CAR-NK cell therapy
Natural Killer (NK) cells are cytotoxic cells, functionally similar to T-cells but lack the antigen-specific TCR. The intrinsic ability of NK cells to recognize the absence of HLA-proteins make them potent killers of tumor cells and virus-infected cells. Hence, engineered CAR-NK cells targeting tumor-specific antigens can offer a powerful cytotoxic capacity combined with specificity. Moreover, the absence of TCR-mediated killing makes them ideal candidates for allogeneic cell therapy, circumventing the risks of graft vs host disease (GvHD).
Pre-clinical studies and clinical testing of CAR-NK cells for cancer immunotherapy have shown promising results, with several advantages over CAR-T cell therapy such as:
- Reduced cytokine storm syndrome and neurotoxicity since activated NK cells majorly secrete IFN-γ and GM-CSF. On the other hand, T-cell activation leads to the secretion of several cytokines, including IL-1a, IL-1Ra, IL-2, IL-2Ra, IL-6, TNF-α, MCP-1, IL-8, IL-10, and IL-15.
- NK cells can kill tumor cells via various CAR-independent mechanisms. One, is activating NCR, NKG2D, DNAM-1 (CD226), and KIR mediated pathways. Two, is CD16-mediated antibody-dependent cell-mediated cytotoxicity (ADCC).
- CAR-NK cells can potentially eliminate heterogeneous tumour mass, where some tumour cells do not express the CAR-targeted antigen, via CAR-dependent and CAR-independent mechanisms.
To date, most of the CAR-NK cell research has utilized CAR constructs designed for CAR-T cell therapies. However, new-generation CARs for NK cells are under development. The proposal of “off-the-shelf” cell immunotherapy products using CAR-engineered NK cells have sparked a growing interest in this area. NK cells can be derived from multiple sources, including NK92 cell lines, peripheral blood mononuclear cells (PBMCs), umbilical cord blood (UCB), and induced pluripotent stem cells (iPSCs), thus considerably saving time and cost compared to autologous CAR-T cells.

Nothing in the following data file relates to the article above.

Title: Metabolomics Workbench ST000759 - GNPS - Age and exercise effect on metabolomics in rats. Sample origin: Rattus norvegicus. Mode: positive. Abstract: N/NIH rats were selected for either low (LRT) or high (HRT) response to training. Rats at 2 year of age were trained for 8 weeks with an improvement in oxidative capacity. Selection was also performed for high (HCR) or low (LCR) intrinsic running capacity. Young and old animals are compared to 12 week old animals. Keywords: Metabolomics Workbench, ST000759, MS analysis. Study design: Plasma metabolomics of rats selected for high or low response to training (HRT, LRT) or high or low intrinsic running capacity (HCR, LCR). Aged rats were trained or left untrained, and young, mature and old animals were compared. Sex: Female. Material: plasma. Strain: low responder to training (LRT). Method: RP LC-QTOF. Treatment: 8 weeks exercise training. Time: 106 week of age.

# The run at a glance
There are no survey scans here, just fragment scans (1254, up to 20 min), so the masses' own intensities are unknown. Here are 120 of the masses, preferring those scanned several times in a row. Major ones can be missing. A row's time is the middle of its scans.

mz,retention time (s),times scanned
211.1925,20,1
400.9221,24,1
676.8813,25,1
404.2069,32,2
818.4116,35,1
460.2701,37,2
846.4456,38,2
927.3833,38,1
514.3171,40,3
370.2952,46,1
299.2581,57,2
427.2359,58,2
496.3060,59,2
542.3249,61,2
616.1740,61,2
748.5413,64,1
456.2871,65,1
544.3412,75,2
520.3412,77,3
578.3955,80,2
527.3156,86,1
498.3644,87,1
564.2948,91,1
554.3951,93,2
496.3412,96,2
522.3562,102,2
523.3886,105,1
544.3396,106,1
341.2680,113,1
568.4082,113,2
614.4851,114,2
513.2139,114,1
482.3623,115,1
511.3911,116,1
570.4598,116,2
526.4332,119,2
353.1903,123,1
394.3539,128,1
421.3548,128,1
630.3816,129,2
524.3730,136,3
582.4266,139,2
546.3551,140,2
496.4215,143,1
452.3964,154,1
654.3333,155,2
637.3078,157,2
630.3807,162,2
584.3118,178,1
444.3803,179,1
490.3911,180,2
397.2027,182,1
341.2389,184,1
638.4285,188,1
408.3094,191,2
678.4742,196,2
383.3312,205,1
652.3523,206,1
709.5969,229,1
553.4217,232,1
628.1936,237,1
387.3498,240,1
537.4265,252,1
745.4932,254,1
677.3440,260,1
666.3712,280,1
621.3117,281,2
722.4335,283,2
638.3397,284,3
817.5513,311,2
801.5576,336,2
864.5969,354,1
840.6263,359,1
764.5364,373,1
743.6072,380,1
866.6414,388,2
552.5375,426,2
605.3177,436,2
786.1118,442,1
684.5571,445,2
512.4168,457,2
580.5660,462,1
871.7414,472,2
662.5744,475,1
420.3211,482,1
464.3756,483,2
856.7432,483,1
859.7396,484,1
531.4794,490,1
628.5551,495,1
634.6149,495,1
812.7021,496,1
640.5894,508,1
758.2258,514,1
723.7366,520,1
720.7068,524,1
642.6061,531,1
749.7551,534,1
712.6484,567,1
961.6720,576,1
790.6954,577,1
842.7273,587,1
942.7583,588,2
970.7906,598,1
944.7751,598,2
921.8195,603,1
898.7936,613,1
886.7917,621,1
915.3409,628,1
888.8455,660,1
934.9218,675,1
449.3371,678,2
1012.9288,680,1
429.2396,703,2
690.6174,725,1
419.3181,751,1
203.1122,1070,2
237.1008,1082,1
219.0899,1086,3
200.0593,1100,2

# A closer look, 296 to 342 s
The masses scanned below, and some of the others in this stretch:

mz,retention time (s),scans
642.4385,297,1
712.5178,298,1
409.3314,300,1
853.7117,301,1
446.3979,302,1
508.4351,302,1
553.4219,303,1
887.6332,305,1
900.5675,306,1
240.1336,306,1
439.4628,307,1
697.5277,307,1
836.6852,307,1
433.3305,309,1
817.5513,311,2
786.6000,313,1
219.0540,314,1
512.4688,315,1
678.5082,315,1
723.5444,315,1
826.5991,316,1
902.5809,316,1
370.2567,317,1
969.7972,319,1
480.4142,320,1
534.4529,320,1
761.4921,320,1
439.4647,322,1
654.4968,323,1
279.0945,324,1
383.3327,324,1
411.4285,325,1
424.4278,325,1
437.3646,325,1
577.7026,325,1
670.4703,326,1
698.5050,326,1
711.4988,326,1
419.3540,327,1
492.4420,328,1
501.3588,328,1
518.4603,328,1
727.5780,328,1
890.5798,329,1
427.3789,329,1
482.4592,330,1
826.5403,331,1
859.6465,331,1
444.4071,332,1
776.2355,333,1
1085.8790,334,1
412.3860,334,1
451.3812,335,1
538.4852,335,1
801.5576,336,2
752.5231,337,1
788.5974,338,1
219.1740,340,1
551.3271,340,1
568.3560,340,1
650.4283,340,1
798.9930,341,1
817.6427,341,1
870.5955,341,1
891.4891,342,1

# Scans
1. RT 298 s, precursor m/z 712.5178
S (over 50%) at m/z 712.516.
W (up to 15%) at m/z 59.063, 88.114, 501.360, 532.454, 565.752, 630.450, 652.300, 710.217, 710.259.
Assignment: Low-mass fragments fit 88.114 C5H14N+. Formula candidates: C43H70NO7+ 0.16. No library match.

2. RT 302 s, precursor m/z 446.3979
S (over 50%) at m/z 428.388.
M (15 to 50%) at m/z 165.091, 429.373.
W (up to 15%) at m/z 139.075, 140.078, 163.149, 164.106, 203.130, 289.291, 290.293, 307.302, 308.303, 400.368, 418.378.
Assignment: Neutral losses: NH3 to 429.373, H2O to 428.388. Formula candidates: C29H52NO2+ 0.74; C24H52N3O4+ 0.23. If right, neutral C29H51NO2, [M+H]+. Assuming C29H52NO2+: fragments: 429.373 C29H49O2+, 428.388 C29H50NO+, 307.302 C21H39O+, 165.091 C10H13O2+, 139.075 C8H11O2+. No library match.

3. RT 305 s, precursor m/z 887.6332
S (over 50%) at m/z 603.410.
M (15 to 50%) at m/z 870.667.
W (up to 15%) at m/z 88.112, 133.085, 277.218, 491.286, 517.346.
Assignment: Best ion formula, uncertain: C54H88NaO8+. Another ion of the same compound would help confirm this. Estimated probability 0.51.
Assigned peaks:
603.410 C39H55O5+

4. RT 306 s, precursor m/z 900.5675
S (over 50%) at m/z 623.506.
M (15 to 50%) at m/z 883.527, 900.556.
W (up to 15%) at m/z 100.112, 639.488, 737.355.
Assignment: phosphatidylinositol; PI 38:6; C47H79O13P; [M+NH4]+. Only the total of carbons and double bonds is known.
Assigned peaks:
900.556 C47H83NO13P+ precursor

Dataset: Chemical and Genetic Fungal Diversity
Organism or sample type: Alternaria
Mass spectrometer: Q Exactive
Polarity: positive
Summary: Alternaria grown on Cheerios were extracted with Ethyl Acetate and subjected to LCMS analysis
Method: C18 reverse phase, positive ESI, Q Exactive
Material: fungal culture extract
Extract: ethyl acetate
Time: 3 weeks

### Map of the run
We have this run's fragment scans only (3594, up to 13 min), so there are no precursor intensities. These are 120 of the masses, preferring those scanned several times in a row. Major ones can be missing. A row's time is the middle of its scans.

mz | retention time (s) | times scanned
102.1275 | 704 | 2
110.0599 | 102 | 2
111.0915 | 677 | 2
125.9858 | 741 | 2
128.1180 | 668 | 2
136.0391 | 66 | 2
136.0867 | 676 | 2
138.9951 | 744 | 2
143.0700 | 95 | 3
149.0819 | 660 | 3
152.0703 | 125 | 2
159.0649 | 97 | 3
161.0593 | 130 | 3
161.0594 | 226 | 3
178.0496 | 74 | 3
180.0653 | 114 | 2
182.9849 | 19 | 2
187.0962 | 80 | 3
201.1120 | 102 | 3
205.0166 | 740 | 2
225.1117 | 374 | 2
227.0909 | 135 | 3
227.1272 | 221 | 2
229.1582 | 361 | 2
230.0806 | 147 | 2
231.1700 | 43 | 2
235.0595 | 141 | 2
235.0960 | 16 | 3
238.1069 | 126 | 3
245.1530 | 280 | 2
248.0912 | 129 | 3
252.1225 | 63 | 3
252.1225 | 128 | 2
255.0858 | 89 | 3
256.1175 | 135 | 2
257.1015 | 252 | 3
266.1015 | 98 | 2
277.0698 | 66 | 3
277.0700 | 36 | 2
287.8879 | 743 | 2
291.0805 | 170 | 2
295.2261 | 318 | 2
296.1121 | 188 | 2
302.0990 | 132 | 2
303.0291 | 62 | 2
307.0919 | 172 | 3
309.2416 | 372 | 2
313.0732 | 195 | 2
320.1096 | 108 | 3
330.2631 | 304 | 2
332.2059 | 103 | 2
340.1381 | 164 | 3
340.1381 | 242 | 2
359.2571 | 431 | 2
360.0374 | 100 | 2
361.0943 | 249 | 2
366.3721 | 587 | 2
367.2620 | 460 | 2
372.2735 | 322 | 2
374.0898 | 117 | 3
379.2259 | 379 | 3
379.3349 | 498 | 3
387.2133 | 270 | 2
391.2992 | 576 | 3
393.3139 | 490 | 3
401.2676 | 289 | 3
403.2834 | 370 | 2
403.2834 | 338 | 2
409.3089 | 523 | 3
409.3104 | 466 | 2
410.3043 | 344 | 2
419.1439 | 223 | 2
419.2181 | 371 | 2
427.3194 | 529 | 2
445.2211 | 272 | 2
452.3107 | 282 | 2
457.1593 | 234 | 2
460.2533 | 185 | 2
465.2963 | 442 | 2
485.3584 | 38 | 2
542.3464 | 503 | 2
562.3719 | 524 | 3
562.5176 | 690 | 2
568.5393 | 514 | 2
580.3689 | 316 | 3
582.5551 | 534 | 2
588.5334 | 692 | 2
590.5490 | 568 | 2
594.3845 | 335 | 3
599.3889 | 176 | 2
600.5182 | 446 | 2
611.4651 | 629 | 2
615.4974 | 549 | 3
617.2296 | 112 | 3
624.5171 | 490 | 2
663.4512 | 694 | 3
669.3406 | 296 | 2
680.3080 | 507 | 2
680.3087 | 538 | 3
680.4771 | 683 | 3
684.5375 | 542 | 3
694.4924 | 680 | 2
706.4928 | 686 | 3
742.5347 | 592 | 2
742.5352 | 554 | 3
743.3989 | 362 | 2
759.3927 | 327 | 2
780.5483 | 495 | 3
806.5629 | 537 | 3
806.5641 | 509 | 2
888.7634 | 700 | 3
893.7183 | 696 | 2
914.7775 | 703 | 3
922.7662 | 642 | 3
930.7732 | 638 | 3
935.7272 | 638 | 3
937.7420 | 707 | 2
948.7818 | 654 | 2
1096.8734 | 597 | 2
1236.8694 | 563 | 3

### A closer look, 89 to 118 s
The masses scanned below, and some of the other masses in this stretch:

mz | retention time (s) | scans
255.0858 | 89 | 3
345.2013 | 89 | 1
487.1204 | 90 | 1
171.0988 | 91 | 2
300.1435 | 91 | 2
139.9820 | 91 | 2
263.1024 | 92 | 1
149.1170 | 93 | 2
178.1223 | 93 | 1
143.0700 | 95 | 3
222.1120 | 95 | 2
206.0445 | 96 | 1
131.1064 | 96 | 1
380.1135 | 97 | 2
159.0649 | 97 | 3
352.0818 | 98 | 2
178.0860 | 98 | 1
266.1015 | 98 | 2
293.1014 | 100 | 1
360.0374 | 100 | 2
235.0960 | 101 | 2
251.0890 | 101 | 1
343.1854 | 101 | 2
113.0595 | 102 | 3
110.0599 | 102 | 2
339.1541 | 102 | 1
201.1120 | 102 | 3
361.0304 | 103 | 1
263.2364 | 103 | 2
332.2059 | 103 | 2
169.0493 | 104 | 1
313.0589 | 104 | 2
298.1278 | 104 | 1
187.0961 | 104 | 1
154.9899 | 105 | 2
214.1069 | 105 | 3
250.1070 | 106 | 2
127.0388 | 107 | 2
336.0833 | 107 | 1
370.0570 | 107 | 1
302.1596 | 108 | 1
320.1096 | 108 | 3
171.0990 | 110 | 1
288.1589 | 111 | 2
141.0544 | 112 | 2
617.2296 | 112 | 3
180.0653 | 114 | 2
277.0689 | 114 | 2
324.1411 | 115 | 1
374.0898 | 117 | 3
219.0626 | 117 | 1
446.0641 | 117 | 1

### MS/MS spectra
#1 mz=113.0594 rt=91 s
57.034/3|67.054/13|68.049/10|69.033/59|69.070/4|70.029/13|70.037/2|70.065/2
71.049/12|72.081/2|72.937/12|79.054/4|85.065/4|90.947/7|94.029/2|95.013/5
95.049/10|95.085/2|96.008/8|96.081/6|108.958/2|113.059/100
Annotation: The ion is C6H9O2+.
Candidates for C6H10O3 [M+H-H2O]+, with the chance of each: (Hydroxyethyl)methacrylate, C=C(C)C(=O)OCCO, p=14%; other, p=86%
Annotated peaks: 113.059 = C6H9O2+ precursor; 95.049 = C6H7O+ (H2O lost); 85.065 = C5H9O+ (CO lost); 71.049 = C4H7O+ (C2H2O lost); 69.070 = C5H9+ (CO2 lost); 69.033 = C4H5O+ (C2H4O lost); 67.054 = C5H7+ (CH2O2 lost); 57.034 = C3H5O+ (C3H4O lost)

CAR-Macrophage cell therapy
Macrophages are potent cancer eliminating cells that have phagocytic and antigen-presenting properties. They are the most abundant immune cells found within the solid tumor micro-environment and have a comparatively greater infiltrating capacity. These features have led to the conception of CAR-M cells. Engineered CAR-M cells are being developed as a personalized autologous treatment to induce a more targeted phagocytic activity against tumor cells. Although still in its infancy, pre-clinical evaluation of anti-HER2 CAR-M therapy has been quite encouraging. CAR-Ms have shown >75% efficacy in-vitro and in-vivo models. Moreover, CAR-Ms have also demonstrated resistance to immunosuppressive microenvironments.
scFv references for CAR designs
Evidentic provides analytical quantities of clinically approved biologic drugs for research use. Buy clinically approved biologics in aliquot formats as reference molecules for the development of CARs.
Find relevant Evidentic drug aliquots for early phase CAR development and lead optimization.
- Reference mAbs for CAR scFv constructs
- Controls for structural and binding characterization of scFv
- Other biologic treatment modalities to the same target for comparison of in-vivo efficacy and benefit-risk assessment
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- Schaft N. The Landscape of CAR-T Cell Clinical Trials against Solid Tumors-A Comprehensive Overview. Cancers (Basel). 2020;12(9):2567. Published 2020 Sep 9. doi:10.3390/cancers12092567
- Yilmaz A, Cui H, Caligiuri MA, Yu J. Chimeric antigen receptor-engineered natural killer cells for cancer immunotherapy. J Hematol Oncol. 2020;13(1):168. Published 2020 Dec 7. doi:10.1186/s13045-020-00998-9
- Gong Y, Klein Wolterink RGJ, Wang J, Bos GMJ, Germeraad WTV. Chimeric antigen receptor natural killer (CAR-NK) cell design and engineering for cancer therapy. J Hematol Oncol. 2021;14(1):73. Published 2021 May 1. doi:10.1186/s13045-021-01083-5
- Klichinsky M, Ruella M, Shestova O, et al. Human chimeric antigen receptor macrophages for cancer immunotherapy. Nat Biotechnol. 2020;38(8):947-953. doi:10.1038/s41587-020-0462-y